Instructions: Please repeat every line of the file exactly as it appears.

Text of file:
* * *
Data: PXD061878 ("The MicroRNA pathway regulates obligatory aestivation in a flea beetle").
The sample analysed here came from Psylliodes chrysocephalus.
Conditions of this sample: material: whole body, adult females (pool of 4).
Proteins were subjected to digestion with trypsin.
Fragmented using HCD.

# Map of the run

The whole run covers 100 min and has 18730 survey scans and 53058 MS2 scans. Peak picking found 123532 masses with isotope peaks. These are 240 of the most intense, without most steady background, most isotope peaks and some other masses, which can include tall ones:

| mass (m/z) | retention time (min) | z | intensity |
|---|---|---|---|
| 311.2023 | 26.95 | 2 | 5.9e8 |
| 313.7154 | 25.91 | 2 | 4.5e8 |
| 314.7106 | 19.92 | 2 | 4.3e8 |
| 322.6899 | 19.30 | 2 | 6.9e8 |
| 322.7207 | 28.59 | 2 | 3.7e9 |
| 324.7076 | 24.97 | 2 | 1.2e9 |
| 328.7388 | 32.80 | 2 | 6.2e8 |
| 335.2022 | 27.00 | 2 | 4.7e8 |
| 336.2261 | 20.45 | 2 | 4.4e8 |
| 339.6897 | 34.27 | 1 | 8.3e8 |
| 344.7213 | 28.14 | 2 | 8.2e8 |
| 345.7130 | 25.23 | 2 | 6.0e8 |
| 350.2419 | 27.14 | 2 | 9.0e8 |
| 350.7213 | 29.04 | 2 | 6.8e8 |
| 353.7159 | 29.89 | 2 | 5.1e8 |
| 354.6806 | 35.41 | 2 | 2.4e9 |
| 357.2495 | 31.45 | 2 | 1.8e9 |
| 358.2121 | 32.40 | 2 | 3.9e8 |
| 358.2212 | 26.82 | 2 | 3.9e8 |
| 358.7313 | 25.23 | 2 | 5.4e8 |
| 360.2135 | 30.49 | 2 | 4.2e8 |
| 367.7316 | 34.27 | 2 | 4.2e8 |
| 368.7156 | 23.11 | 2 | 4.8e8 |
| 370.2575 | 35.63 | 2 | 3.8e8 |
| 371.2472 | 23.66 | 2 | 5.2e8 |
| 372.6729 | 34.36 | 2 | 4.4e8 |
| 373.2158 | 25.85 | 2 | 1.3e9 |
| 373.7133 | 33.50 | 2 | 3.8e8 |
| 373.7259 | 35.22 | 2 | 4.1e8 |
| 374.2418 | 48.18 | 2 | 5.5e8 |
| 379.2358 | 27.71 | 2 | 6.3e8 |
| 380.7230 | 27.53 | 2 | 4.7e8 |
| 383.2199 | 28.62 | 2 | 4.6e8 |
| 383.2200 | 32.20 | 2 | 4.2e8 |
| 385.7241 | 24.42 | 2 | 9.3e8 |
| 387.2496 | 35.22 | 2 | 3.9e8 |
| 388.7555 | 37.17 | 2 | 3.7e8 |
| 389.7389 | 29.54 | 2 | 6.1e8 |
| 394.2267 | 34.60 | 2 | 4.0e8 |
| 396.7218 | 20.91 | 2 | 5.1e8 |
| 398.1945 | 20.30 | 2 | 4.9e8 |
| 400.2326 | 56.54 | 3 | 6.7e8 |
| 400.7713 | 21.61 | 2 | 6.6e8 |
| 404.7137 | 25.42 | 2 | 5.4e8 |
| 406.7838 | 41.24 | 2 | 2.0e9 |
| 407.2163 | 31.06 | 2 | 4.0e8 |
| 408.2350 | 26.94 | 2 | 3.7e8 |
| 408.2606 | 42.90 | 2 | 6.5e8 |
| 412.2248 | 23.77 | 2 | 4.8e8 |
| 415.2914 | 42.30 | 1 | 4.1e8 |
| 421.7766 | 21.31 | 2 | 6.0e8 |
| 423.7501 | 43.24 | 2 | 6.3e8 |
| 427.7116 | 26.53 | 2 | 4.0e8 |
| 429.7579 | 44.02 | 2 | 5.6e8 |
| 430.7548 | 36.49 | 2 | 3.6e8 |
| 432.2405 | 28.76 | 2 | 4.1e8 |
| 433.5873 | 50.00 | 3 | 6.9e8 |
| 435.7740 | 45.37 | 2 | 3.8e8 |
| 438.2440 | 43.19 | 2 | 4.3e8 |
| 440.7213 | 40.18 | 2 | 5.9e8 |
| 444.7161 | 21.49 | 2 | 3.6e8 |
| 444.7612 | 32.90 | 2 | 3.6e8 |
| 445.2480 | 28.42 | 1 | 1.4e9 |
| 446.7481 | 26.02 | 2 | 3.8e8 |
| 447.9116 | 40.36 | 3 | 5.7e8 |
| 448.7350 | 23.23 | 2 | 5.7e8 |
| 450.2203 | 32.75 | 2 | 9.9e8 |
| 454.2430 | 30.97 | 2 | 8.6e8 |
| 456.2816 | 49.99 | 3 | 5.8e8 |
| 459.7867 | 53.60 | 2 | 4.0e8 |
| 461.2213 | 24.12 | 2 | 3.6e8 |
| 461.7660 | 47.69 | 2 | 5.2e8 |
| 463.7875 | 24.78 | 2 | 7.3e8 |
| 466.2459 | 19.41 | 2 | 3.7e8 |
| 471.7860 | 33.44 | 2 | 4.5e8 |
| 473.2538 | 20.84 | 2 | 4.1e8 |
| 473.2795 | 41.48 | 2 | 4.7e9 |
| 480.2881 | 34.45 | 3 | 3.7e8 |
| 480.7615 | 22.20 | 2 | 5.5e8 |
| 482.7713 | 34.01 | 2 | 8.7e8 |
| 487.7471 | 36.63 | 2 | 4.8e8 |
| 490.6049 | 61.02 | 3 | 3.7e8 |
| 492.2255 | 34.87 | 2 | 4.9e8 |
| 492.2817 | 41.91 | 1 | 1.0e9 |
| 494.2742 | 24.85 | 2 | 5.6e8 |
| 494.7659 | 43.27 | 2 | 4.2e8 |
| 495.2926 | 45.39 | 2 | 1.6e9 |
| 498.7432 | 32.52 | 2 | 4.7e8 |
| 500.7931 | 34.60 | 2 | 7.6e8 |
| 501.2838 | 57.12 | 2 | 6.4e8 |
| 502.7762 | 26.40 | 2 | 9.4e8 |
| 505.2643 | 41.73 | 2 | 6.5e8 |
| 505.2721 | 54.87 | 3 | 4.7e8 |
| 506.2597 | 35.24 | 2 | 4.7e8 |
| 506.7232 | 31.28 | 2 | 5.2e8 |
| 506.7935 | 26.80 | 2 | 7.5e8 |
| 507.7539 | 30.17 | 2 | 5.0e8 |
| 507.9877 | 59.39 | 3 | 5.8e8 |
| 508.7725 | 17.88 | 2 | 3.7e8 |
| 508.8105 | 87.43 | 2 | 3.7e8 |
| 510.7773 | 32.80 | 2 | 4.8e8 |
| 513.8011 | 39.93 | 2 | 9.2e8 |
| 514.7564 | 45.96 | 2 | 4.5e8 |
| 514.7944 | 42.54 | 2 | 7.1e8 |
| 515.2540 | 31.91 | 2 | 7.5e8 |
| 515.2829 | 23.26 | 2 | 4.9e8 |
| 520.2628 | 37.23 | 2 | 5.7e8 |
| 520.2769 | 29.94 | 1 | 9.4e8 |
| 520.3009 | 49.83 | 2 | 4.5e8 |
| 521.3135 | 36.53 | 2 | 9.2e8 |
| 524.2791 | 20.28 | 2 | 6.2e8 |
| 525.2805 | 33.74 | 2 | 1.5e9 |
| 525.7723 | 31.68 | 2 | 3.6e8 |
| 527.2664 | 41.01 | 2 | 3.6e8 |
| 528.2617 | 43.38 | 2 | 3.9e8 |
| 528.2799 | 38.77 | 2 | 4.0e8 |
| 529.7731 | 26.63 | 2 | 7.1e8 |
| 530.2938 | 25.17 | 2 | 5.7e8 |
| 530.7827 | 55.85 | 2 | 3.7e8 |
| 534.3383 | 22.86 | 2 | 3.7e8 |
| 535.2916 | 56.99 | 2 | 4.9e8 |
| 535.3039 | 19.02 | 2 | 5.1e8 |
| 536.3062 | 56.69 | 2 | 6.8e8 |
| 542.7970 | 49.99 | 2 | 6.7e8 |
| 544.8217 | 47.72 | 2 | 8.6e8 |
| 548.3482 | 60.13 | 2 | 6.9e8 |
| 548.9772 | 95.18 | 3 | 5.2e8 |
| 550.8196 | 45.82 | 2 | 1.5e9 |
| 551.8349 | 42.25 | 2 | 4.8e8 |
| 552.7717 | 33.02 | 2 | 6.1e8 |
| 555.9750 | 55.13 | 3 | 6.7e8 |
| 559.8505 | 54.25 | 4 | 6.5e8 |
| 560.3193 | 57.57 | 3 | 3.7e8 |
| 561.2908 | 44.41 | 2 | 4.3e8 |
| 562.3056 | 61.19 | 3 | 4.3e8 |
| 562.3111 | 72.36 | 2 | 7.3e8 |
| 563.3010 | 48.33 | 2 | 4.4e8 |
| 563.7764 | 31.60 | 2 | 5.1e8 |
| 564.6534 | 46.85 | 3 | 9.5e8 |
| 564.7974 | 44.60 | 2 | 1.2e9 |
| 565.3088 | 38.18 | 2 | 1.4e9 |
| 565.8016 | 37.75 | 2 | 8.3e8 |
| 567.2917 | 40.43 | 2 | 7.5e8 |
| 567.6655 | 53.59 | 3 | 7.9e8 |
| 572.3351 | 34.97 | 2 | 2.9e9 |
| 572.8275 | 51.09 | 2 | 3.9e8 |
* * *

Data: PXD061878 ("The MicroRNA pathway regulates obligatory aestivation in a flea beetle").
The sample analysed here came from Psylliodes chrysocephalus.
Conditions of this sample: material: whole body, adult females (pool of 4).
Proteins were subjected to digestion with trypsin.
Fragmented using HCD.

# Map of the run

The whole run covers 100 min and has 18730 survey scans and 53058 MS2 scans. Peak picking found 123532 masses with isotope peaks. These are 240 of the most intense, without most steady background, most isotope peaks and some other masses, which can include tall ones:

| mass (m/z) | retention time (min) | z | intensity |
|---|---|---|---|
| 311.2023 | 26.95 | 2 | 5.9e8 |
| 313.7154 | 25.91 | 2 | 4.5e8 |
| 314.7106 | 19.92 | 2 | 4.3e8 |
| 322.6899 | 19.30 | 2 | 6.9e8 |
| 322.7207 | 28.59 | 2 | 3.7e9 |
| 324.7076 | 24.97 | 2 | 1.2e9 |
| 328.7388 | 32.80 | 2 | 6.2e8 |
| 335.2022 | 27.00 | 2 | 4.7e8 |
| 336.2261 | 20.45 | 2 | 4.4e8 |
| 339.6897 | 34.27 | 1 | 8.3e8 |
| 344.7213 | 28.14 | 2 | 8.2e8 |
| 345.7130 | 25.23 | 2 | 6.0e8 |
| 350.2419 | 27.14 | 2 | 9.0e8 |
| 350.7213 | 29.04 | 2 | 6.8e8 |
| 353.7159 | 29.89 | 2 | 5.1e8 |
| 354.6806 | 35.41 | 2 | 2.4e9 |
| 357.2495 | 31.45 | 2 | 1.8e9 |
| 358.2121 | 32.40 | 2 | 3.9e8 |
| 358.2212 | 26.82 | 2 | 3.9e8 |
| 358.7313 | 25.23 | 2 | 5.4e8 |
| 360.2135 | 30.49 | 2 | 4.2e8 |
| 367.7316 | 34.27 | 2 | 4.2e8 |
| 368.7156 | 23.11 | 2 | 4.8e8 |
| 370.2575 | 35.63 | 2 | 3.8e8 |
| 371.2472 | 23.66 | 2 | 5.2e8 |
| 372.6729 | 34.36 | 2 | 4.4e8 |
| 373.2158 | 25.85 | 2 | 1.3e9 |
| 373.7133 | 33.50 | 2 | 3.8e8 |
| 373.7259 | 35.22 | 2 | 4.1e8 |
| 374.2418 | 48.18 | 2 | 5.5e8 |
| 379.2358 | 27.71 | 2 | 6.3e8 |
| 380.7230 | 27.53 | 2 | 4.7e8 |
| 383.2199 | 28.62 | 2 | 4.6e8 |
| 383.2200 | 32.20 | 2 | 4.2e8 |
| 385.7241 | 24.42 | 2 | 9.3e8 |
| 387.2496 | 35.22 | 2 | 3.9e8 |
| 388.7555 | 37.17 | 2 | 3.7e8 |
| 389.7389 | 29.54 | 2 | 6.1e8 |
| 394.2267 | 34.60 | 2 | 4.0e8 |
| 396.7218 | 20.91 | 2 | 5.1e8 |
| 398.1945 | 20.30 | 2 | 4.9e8 |
| 400.2326 | 56.54 | 3 | 6.7e8 |
| 400.7713 | 21.61 | 2 | 6.6e8 |
| 404.7137 | 25.42 | 2 | 5.4e8 |
| 406.7838 | 41.24 | 2 | 2.0e9 |
| 407.2163 | 31.06 | 2 | 4.0e8 |
| 408.2350 | 26.94 | 2 | 3.7e8 |
| 408.2606 | 42.90 | 2 | 6.5e8 |
| 412.2248 | 23.77 | 2 | 4.8e8 |
| 415.2914 | 42.30 | 1 | 4.1e8 |
| 421.7766 | 21.31 | 2 | 6.0e8 |
| 423.7501 | 43.24 | 2 | 6.3e8 |
| 427.7116 | 26.53 | 2 | 4.0e8 |
| 429.7579 | 44.02 | 2 | 5.6e8 |
| 430.7548 | 36.49 | 2 | 3.6e8 |
| 432.2405 | 28.76 | 2 | 4.1e8 |
| 433.5873 | 50.00 | 3 | 6.9e8 |
| 435.7740 | 45.37 | 2 | 3.8e8 |
| 438.2440 | 43.19 | 2 | 4.3e8 |
| 440.7213 | 40.18 | 2 | 5.9e8 |
| 444.7161 | 21.49 | 2 | 3.6e8 |
| 444.7612 | 32.90 | 2 | 3.6e8 |
| 445.2480 | 28.42 | 1 | 1.4e9 |
| 446.7481 | 26.02 | 2 | 3.8e8 |
| 447.9116 | 40.36 | 3 | 5.7e8 |
| 448.7350 | 23.23 | 2 | 5.7e8 |
| 450.2203 | 32.75 | 2 | 9.9e8 |
| 454.2430 | 30.97 | 2 | 8.6e8 |
| 456.2816 | 49.99 | 3 | 5.8e8 |
| 459.7867 | 53.60 | 2 | 4.0e8 |
| 461.2213 | 24.12 | 2 | 3.6e8 |
| 461.7660 | 47.69 | 2 | 5.2e8 |
| 463.7875 | 24.78 | 2 | 7.3e8 |
| 466.2459 | 19.41 | 2 | 3.7e8 |
| 471.7860 | 33.44 | 2 | 4.5e8 |
| 473.2538 | 20.84 | 2 | 4.1e8 |
| 473.2795 | 41.48 | 2 | 4.7e9 |
| 480.2881 | 34.45 | 3 | 3.7e8 |
| 480.7615 | 22.20 | 2 | 5.5e8 |
| 482.7713 | 34.01 | 2 | 8.7e8 |
| 487.7471 | 36.63 | 2 | 4.8e8 |
| 490.6049 | 61.02 | 3 | 3.7e8 |
| 492.2255 | 34.87 | 2 | 4.9e8 |
| 492.2817 | 41.91 | 1 | 1.0e9 |
| 494.2742 | 24.85 | 2 | 5.6e8 |
| 494.7659 | 43.27 | 2 | 4.2e8 |
| 495.2926 | 45.39 | 2 | 1.6e9 |
| 498.7432 | 32.52 | 2 | 4.7e8 |
| 500.7931 | 34.60 | 2 | 7.6e8 |
| 501.2838 | 57.12 | 2 | 6.4e8 |
| 502.7762 | 26.40 | 2 | 9.4e8 |
| 505.2643 | 41.73 | 2 | 6.5e8 |
| 505.2721 | 54.87 | 3 | 4.7e8 |
| 506.2597 | 35.24 | 2 | 4.7e8 |
| 506.7232 | 31.28 | 2 | 5.2e8 |
| 506.7935 | 26.80 | 2 | 7.5e8 |
| 507.7539 | 30.17 | 2 | 5.0e8 |
| 507.9877 | 59.39 | 3 | 5.8e8 |
| 508.7725 | 17.88 | 2 | 3.7e8 |
| 508.8105 | 87.43 | 2 | 3.7e8 |
| 510.7773 | 32.80 | 2 | 4.8e8 |
| 513.8011 | 39.93 | 2 | 9.2e8 |
| 514.7564 | 45.96 | 2 | 4.5e8 |
| 514.7944 | 42.54 | 2 | 7.1e8 |
| 515.2540 | 31.91 | 2 | 7.5e8 |
| 515.2829 | 23.26 | 2 | 4.9e8 |
| 520.2628 | 37.23 | 2 | 5.7e8 |
| 520.2769 | 29.94 | 1 | 9.4e8 |
| 520.3009 | 49.83 | 2 | 4.5e8 |
| 521.3135 | 36.53 | 2 | 9.2e8 |
| 524.2791 | 20.28 | 2 | 6.2e8 |
| 525.2805 | 33.74 | 2 | 1.5e9 |
| 525.7723 | 31.68 | 2 | 3.6e8 |
| 527.2664 | 41.01 | 2 | 3.6e8 |
| 528.2617 | 43.38 | 2 | 3.9e8 |
| 528.2799 | 38.77 | 2 | 4.0e8 |
| 529.7731 | 26.63 | 2 | 7.1e8 |
| 530.2938 | 25.17 | 2 | 5.7e8 |
| 530.7827 | 55.85 | 2 | 3.7e8 |
| 534.3383 | 22.86 | 2 | 3.7e8 |
| 535.2916 | 56.99 | 2 | 4.9e8 |
| 535.3039 | 19.02 | 2 | 5.1e8 |
| 536.3062 | 56.69 | 2 | 6.8e8 |
| 542.7970 | 49.99 | 2 | 6.7e8 |
| 544.8217 | 47.72 | 2 | 8.6e8 |
| 548.3482 | 60.13 | 2 | 6.9e8 |
| 548.9772 | 95.18 | 3 | 5.2e8 |
| 550.8196 | 45.82 | 2 | 1.5e9 |
| 551.8349 | 42.25 | 2 | 4.8e8 |
| 552.7717 | 33.02 | 2 | 6.1e8 |
| 555.9750 | 55.13 | 3 | 6.7e8 |
| 559.8505 | 54.25 | 4 | 6.5e8 |
| 560.3193 | 57.57 | 3 | 3.7e8 |
| 561.2908 | 44.41 | 2 | 4.3e8 |
| 562.3056 | 61.19 | 3 | 4.3e8 |
| 562.3111 | 72.36 | 2 | 7.3e8 |
| 563.3010 | 48.33 | 2 | 4.4e8 |
| 563.7764 | 31.60 | 2 | 5.1e8 |
| 564.6534 | 46.85 | 3 | 9.5e8 |
| 564.7974 | 44.60 | 2 | 1.2e9 |
| 565.3088 | 38.18 | 2 | 1.4e9 |
| 565.8016 | 37.75 | 2 | 8.3e8 |
| 567.2917 | 40.43 | 2 | 7.5e8 |
| 567.6655 | 53.59 | 3 | 7.9e8 |
| 572.3351 | 34.97 | 2 | 2.9e9 |
| 572.8275 | 51.09 | 2 | 3.9e8 |